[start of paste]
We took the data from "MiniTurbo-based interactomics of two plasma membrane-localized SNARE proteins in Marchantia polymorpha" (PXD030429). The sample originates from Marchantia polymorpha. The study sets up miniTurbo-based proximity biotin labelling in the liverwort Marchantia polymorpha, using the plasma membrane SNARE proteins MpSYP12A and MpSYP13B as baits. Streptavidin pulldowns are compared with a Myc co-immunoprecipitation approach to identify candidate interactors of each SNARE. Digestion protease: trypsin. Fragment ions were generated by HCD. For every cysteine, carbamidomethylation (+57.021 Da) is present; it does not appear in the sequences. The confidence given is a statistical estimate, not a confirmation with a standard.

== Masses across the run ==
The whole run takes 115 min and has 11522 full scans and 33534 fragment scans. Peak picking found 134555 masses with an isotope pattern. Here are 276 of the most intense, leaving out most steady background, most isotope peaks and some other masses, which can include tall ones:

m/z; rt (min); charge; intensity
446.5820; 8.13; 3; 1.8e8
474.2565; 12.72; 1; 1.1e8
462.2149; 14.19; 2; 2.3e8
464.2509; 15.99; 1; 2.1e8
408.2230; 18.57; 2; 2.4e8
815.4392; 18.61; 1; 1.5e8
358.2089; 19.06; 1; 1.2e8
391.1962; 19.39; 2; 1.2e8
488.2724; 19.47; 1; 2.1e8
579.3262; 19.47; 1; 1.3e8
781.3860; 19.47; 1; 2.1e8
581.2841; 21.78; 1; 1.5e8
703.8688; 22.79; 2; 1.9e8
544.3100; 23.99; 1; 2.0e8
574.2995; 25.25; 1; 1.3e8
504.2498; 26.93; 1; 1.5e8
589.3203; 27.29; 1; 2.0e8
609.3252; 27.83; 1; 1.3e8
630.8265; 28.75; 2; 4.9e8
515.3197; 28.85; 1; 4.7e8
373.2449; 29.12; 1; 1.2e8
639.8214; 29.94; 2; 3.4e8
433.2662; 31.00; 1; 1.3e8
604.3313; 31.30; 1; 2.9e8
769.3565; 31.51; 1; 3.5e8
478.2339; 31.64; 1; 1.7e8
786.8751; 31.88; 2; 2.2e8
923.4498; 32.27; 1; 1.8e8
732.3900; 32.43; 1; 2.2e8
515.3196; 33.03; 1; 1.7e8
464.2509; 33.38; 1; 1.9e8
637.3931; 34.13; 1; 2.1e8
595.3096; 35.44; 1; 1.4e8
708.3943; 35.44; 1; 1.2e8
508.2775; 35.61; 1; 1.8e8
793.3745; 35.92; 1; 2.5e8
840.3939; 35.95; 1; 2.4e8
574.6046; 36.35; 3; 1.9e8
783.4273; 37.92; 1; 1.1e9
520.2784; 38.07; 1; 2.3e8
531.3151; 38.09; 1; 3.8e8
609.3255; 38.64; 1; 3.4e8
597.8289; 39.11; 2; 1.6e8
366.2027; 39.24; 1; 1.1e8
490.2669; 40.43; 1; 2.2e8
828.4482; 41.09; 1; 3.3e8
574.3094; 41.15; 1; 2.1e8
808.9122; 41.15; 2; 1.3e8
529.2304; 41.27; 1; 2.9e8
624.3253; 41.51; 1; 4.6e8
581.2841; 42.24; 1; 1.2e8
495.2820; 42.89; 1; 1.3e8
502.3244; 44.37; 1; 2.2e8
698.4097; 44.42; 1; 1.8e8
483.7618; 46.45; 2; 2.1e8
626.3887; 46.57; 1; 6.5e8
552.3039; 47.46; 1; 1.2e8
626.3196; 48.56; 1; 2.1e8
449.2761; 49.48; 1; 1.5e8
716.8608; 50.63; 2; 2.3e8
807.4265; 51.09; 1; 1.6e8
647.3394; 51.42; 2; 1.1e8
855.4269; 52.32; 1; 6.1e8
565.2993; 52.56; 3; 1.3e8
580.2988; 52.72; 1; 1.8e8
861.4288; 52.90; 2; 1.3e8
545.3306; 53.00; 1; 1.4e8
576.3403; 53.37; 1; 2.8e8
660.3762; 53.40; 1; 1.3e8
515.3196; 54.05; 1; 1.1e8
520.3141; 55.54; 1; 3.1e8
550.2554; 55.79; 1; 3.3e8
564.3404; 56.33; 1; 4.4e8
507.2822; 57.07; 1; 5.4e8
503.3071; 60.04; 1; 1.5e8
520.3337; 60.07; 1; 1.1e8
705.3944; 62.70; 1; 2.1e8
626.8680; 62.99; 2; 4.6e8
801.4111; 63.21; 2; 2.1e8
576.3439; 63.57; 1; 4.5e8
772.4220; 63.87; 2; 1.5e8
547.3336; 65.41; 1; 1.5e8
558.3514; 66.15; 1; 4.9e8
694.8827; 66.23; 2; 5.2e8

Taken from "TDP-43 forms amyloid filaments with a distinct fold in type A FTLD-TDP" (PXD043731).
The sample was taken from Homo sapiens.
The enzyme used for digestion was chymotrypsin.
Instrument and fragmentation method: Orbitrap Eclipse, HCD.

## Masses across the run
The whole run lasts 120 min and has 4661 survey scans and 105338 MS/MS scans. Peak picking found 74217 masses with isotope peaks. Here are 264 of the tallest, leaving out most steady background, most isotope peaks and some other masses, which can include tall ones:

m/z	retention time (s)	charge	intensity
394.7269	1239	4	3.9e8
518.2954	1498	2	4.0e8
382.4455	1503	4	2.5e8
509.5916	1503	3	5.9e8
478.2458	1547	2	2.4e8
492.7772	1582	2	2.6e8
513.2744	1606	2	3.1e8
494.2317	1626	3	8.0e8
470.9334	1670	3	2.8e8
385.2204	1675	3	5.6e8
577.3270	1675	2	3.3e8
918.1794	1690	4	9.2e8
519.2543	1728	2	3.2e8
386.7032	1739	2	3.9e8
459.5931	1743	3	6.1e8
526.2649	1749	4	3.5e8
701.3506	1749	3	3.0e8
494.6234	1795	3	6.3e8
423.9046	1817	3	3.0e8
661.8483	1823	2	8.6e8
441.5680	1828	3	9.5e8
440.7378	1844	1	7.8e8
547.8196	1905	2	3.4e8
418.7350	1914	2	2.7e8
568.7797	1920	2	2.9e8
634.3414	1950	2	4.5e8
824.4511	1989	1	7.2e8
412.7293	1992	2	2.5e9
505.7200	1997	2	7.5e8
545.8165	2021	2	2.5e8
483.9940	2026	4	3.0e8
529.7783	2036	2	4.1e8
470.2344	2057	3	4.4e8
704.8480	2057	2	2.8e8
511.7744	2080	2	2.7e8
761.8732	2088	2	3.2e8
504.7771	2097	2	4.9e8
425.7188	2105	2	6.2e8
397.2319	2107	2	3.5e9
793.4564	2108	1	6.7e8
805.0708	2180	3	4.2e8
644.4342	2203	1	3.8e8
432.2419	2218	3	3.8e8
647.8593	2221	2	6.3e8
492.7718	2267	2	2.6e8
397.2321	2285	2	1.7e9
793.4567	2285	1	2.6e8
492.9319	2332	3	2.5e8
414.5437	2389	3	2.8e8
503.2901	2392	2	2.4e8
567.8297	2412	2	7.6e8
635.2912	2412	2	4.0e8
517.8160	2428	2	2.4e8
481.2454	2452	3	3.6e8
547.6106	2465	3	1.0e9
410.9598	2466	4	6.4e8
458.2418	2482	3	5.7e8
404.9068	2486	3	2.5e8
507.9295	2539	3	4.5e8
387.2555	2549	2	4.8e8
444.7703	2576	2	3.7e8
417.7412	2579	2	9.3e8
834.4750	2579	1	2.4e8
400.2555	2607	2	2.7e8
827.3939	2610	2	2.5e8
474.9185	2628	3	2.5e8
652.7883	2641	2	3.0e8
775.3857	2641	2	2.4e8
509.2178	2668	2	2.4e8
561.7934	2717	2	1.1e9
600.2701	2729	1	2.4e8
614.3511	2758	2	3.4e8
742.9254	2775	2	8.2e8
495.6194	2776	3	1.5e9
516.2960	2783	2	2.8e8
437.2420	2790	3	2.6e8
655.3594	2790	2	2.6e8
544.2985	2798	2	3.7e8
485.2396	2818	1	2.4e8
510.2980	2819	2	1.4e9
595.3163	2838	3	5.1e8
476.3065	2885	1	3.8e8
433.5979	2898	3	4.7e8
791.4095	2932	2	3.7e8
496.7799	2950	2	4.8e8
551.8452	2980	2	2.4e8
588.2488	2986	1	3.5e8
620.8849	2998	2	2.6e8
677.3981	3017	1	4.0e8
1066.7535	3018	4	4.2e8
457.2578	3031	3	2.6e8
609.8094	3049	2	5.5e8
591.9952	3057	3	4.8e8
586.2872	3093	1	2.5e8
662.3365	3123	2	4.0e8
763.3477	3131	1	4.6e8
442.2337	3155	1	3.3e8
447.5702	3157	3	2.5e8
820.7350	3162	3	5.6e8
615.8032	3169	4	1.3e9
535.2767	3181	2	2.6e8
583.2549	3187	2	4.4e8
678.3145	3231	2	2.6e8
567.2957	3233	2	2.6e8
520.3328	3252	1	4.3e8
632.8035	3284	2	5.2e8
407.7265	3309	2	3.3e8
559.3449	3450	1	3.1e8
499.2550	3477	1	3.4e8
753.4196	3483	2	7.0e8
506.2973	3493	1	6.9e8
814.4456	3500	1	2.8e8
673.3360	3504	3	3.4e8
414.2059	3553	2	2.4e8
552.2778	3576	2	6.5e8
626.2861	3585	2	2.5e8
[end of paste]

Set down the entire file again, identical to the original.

We took the data from "MiniTurbo-based interactomics of two plasma membrane-localized SNARE proteins in Marchantia polymorpha" (PXD030429). The sample originates from Marchantia polymorpha. The study sets up miniTurbo-based proximity biotin labelling in the liverwort Marchantia polymorpha, using the plasma membrane SNARE proteins MpSYP12A and MpSYP13B as baits. Streptavidin pulldowns are compared with a Myc co-immunoprecipitation approach to identify candidate interactors of each SNARE. Digestion protease: trypsin. Fragment ions were generated by HCD. For every cysteine, carbamidomethylation (+57.021 Da) is present; it does not appear in the sequences. The confidence given is a statistical estimate, not a confirmation with a standard.

== Masses across the run ==
The whole run takes 115 min and has 11522 full scans and 33534 fragment scans. Peak picking found 134555 masses with an isotope pattern. Here are 276 of the most intense, leaving out most steady background, most isotope peaks and some other masses, which can include tall ones:

m/z; rt (min); charge; intensity
446.5820; 8.13; 3; 1.8e8
474.2565; 12.72; 1; 1.1e8
462.2149; 14.19; 2; 2.3e8
464.2509; 15.99; 1; 2.1e8
408.2230; 18.57; 2; 2.4e8
815.4392; 18.61; 1; 1.5e8
358.2089; 19.06; 1; 1.2e8
391.1962; 19.39; 2; 1.2e8
488.2724; 19.47; 1; 2.1e8
579.3262; 19.47; 1; 1.3e8
781.3860; 19.47; 1; 2.1e8
581.2841; 21.78; 1; 1.5e8
703.8688; 22.79; 2; 1.9e8
544.3100; 23.99; 1; 2.0e8
574.2995; 25.25; 1; 1.3e8
504.2498; 26.93; 1; 1.5e8
589.3203; 27.29; 1; 2.0e8
609.3252; 27.83; 1; 1.3e8
630.8265; 28.75; 2; 4.9e8
515.3197; 28.85; 1; 4.7e8
373.2449; 29.12; 1; 1.2e8
639.8214; 29.94; 2; 3.4e8
433.2662; 31.00; 1; 1.3e8
604.3313; 31.30; 1; 2.9e8
769.3565; 31.51; 1; 3.5e8
478.2339; 31.64; 1; 1.7e8
786.8751; 31.88; 2; 2.2e8
923.4498; 32.27; 1; 1.8e8
732.3900; 32.43; 1; 2.2e8
515.3196; 33.03; 1; 1.7e8
464.2509; 33.38; 1; 1.9e8
637.3931; 34.13; 1; 2.1e8
595.3096; 35.44; 1; 1.4e8
708.3943; 35.44; 1; 1.2e8
508.2775; 35.61; 1; 1.8e8
793.3745; 35.92; 1; 2.5e8
840.3939; 35.95; 1; 2.4e8
574.6046; 36.35; 3; 1.9e8
783.4273; 37.92; 1; 1.1e9
520.2784; 38.07; 1; 2.3e8
531.3151; 38.09; 1; 3.8e8
609.3255; 38.64; 1; 3.4e8
597.8289; 39.11; 2; 1.6e8
366.2027; 39.24; 1; 1.1e8
490.2669; 40.43; 1; 2.2e8
828.4482; 41.09; 1; 3.3e8
574.3094; 41.15; 1; 2.1e8
808.9122; 41.15; 2; 1.3e8
529.2304; 41.27; 1; 2.9e8
624.3253; 41.51; 1; 4.6e8
581.2841; 42.24; 1; 1.2e8
495.2820; 42.89; 1; 1.3e8
502.3244; 44.37; 1; 2.2e8
698.4097; 44.42; 1; 1.8e8
483.7618; 46.45; 2; 2.1e8
626.3887; 46.57; 1; 6.5e8
552.3039; 47.46; 1; 1.2e8
626.3196; 48.56; 1; 2.1e8
449.2761; 49.48; 1; 1.5e8
716.8608; 50.63; 2; 2.3e8
807.4265; 51.09; 1; 1.6e8
647.3394; 51.42; 2; 1.1e8
855.4269; 52.32; 1; 6.1e8
565.2993; 52.56; 3; 1.3e8
580.2988; 52.72; 1; 1.8e8
861.4288; 52.90; 2; 1.3e8
545.3306; 53.00; 1; 1.4e8
576.3403; 53.37; 1; 2.8e8
660.3762; 53.40; 1; 1.3e8
515.3196; 54.05; 1; 1.1e8
520.3141; 55.54; 1; 3.1e8
550.2554; 55.79; 1; 3.3e8
564.3404; 56.33; 1; 4.4e8
507.2822; 57.07; 1; 5.4e8
503.3071; 60.04; 1; 1.5e8
520.3337; 60.07; 1; 1.1e8
705.3944; 62.70; 1; 2.1e8
626.8680; 62.99; 2; 4.6e8
801.4111; 63.21; 2; 2.1e8
576.3439; 63.57; 1; 4.5e8
772.4220; 63.87; 2; 1.5e8
547.3336; 65.41; 1; 1.5e8
558.3514; 66.15; 1; 4.9e8
694.8827; 66.23; 2; 5.2e8

Taken from "TDP-43 forms amyloid filaments with a distinct fold in type A FTLD-TDP" (PXD043731).
The sample was taken from Homo sapiens.
The enzyme used for digestion was chymotrypsin.
Instrument and fragmentation method: Orbitrap Eclipse, HCD.

## Masses across the run
The whole run lasts 120 min and has 4661 survey scans and 105338 MS/MS scans. Peak picking found 74217 masses with isotope peaks. Here are 264 of the tallest, leaving out most steady background, most isotope peaks and some other masses, which can include tall ones:

m/z	retention time (s)	charge	intensity
394.7269	1239	4	3.9e8
518.2954	1498	2	4.0e8
382.4455	1503	4	2.5e8
509.5916	1503	3	5.9e8
478.2458	1547	2	2.4e8
492.7772	1582	2	2.6e8
513.2744	1606	2	3.1e8
494.2317	1626	3	8.0e8
470.9334	1670	3	2.8e8
385.2204	1675	3	5.6e8
577.3270	1675	2	3.3e8
918.1794	1690	4	9.2e8
519.2543	1728	2	3.2e8
386.7032	1739	2	3.9e8
459.5931	1743	3	6.1e8
526.2649	1749	4	3.5e8
701.3506	1749	3	3.0e8
494.6234	1795	3	6.3e8
423.9046	1817	3	3.0e8
661.8483	1823	2	8.6e8
441.5680	1828	3	9.5e8
440.7378	1844	1	7.8e8
547.8196	1905	2	3.4e8
418.7350	1914	2	2.7e8
568.7797	1920	2	2.9e8
634.3414	1950	2	4.5e8
824.4511	1989	1	7.2e8
412.7293	1992	2	2.5e9
505.7200	1997	2	7.5e8
545.8165	2021	2	2.5e8
483.9940	2026	4	3.0e8
529.7783	2036	2	4.1e8
470.2344	2057	3	4.4e8
704.8480	2057	2	2.8e8
511.7744	2080	2	2.7e8
761.8732	2088	2	3.2e8
504.7771	2097	2	4.9e8
425.7188	2105	2	6.2e8
397.2319	2107	2	3.5e9
793.4564	2108	1	6.7e8
805.0708	2180	3	4.2e8
644.4342	2203	1	3.8e8
432.2419	2218	3	3.8e8
647.8593	2221	2	6.3e8
492.7718	2267	2	2.6e8
397.2321	2285	2	1.7e9
793.4567	2285	1	2.6e8
492.9319	2332	3	2.5e8
414.5437	2389	3	2.8e8
503.2901	2392	2	2.4e8
567.8297	2412	2	7.6e8
635.2912	2412	2	4.0e8
517.8160	2428	2	2.4e8
481.2454	2452	3	3.6e8
547.6106	2465	3	1.0e9
410.9598	2466	4	6.4e8
458.2418	2482	3	5.7e8
404.9068	2486	3	2.5e8
507.9295	2539	3	4.5e8
387.2555	2549	2	4.8e8
444.7703	2576	2	3.7e8
417.7412	2579	2	9.3e8
834.4750	2579	1	2.4e8
400.2555	2607	2	2.7e8
827.3939	2610	2	2.5e8
474.9185	2628	3	2.5e8
652.7883	2641	2	3.0e8
775.3857	2641	2	2.4e8
509.2178	2668	2	2.4e8
561.7934	2717	2	1.1e9
600.2701	2729	1	2.4e8
614.3511	2758	2	3.4e8
742.9254	2775	2	8.2e8
495.6194	2776	3	1.5e9
516.2960	2783	2	2.8e8
437.2420	2790	3	2.6e8
655.3594	2790	2	2.6e8
544.2985	2798	2	3.7e8
485.2396	2818	1	2.4e8
510.2980	2819	2	1.4e9
595.3163	2838	3	5.1e8
476.3065	2885	1	3.8e8
433.5979	2898	3	4.7e8
791.4095	2932	2	3.7e8
496.7799	2950	2	4.8e8
551.8452	2980	2	2.4e8
588.2488	2986	1	3.5e8
620.8849	2998	2	2.6e8
677.3981	3017	1	4.0e8
1066.7535	3018	4	4.2e8
457.2578	3031	3	2.6e8
609.8094	3049	2	5.5e8
591.9952	3057	3	4.8e8
586.2872	3093	1	2.5e8
662.3365	3123	2	4.0e8
763.3477	3131	1	4.6e8
442.2337	3155	1	3.3e8
447.5702	3157	3	2.5e8
820.7350	3162	3	5.6e8
615.8032	3169	4	1.3e9
535.2767	3181	2	2.6e8
583.2549	3187	2	4.4e8
678.3145	3231	2	2.6e8
567.2957	3233	2	2.6e8
520.3328	3252	1	4.3e8
632.8035	3284	2	5.2e8
407.7265	3309	2	3.3e8
559.3449	3450	1	3.1e8
499.2550	3477	1	3.4e8
753.4196	3483	2	7.0e8
506.2973	3493	1	6.9e8
814.4456	3500	1	2.8e8
673.3360	3504	3	3.4e8
414.2059	3553	2	2.4e8
552.2778	3576	2	6.5e8
626.2861	3585	2	2.5e8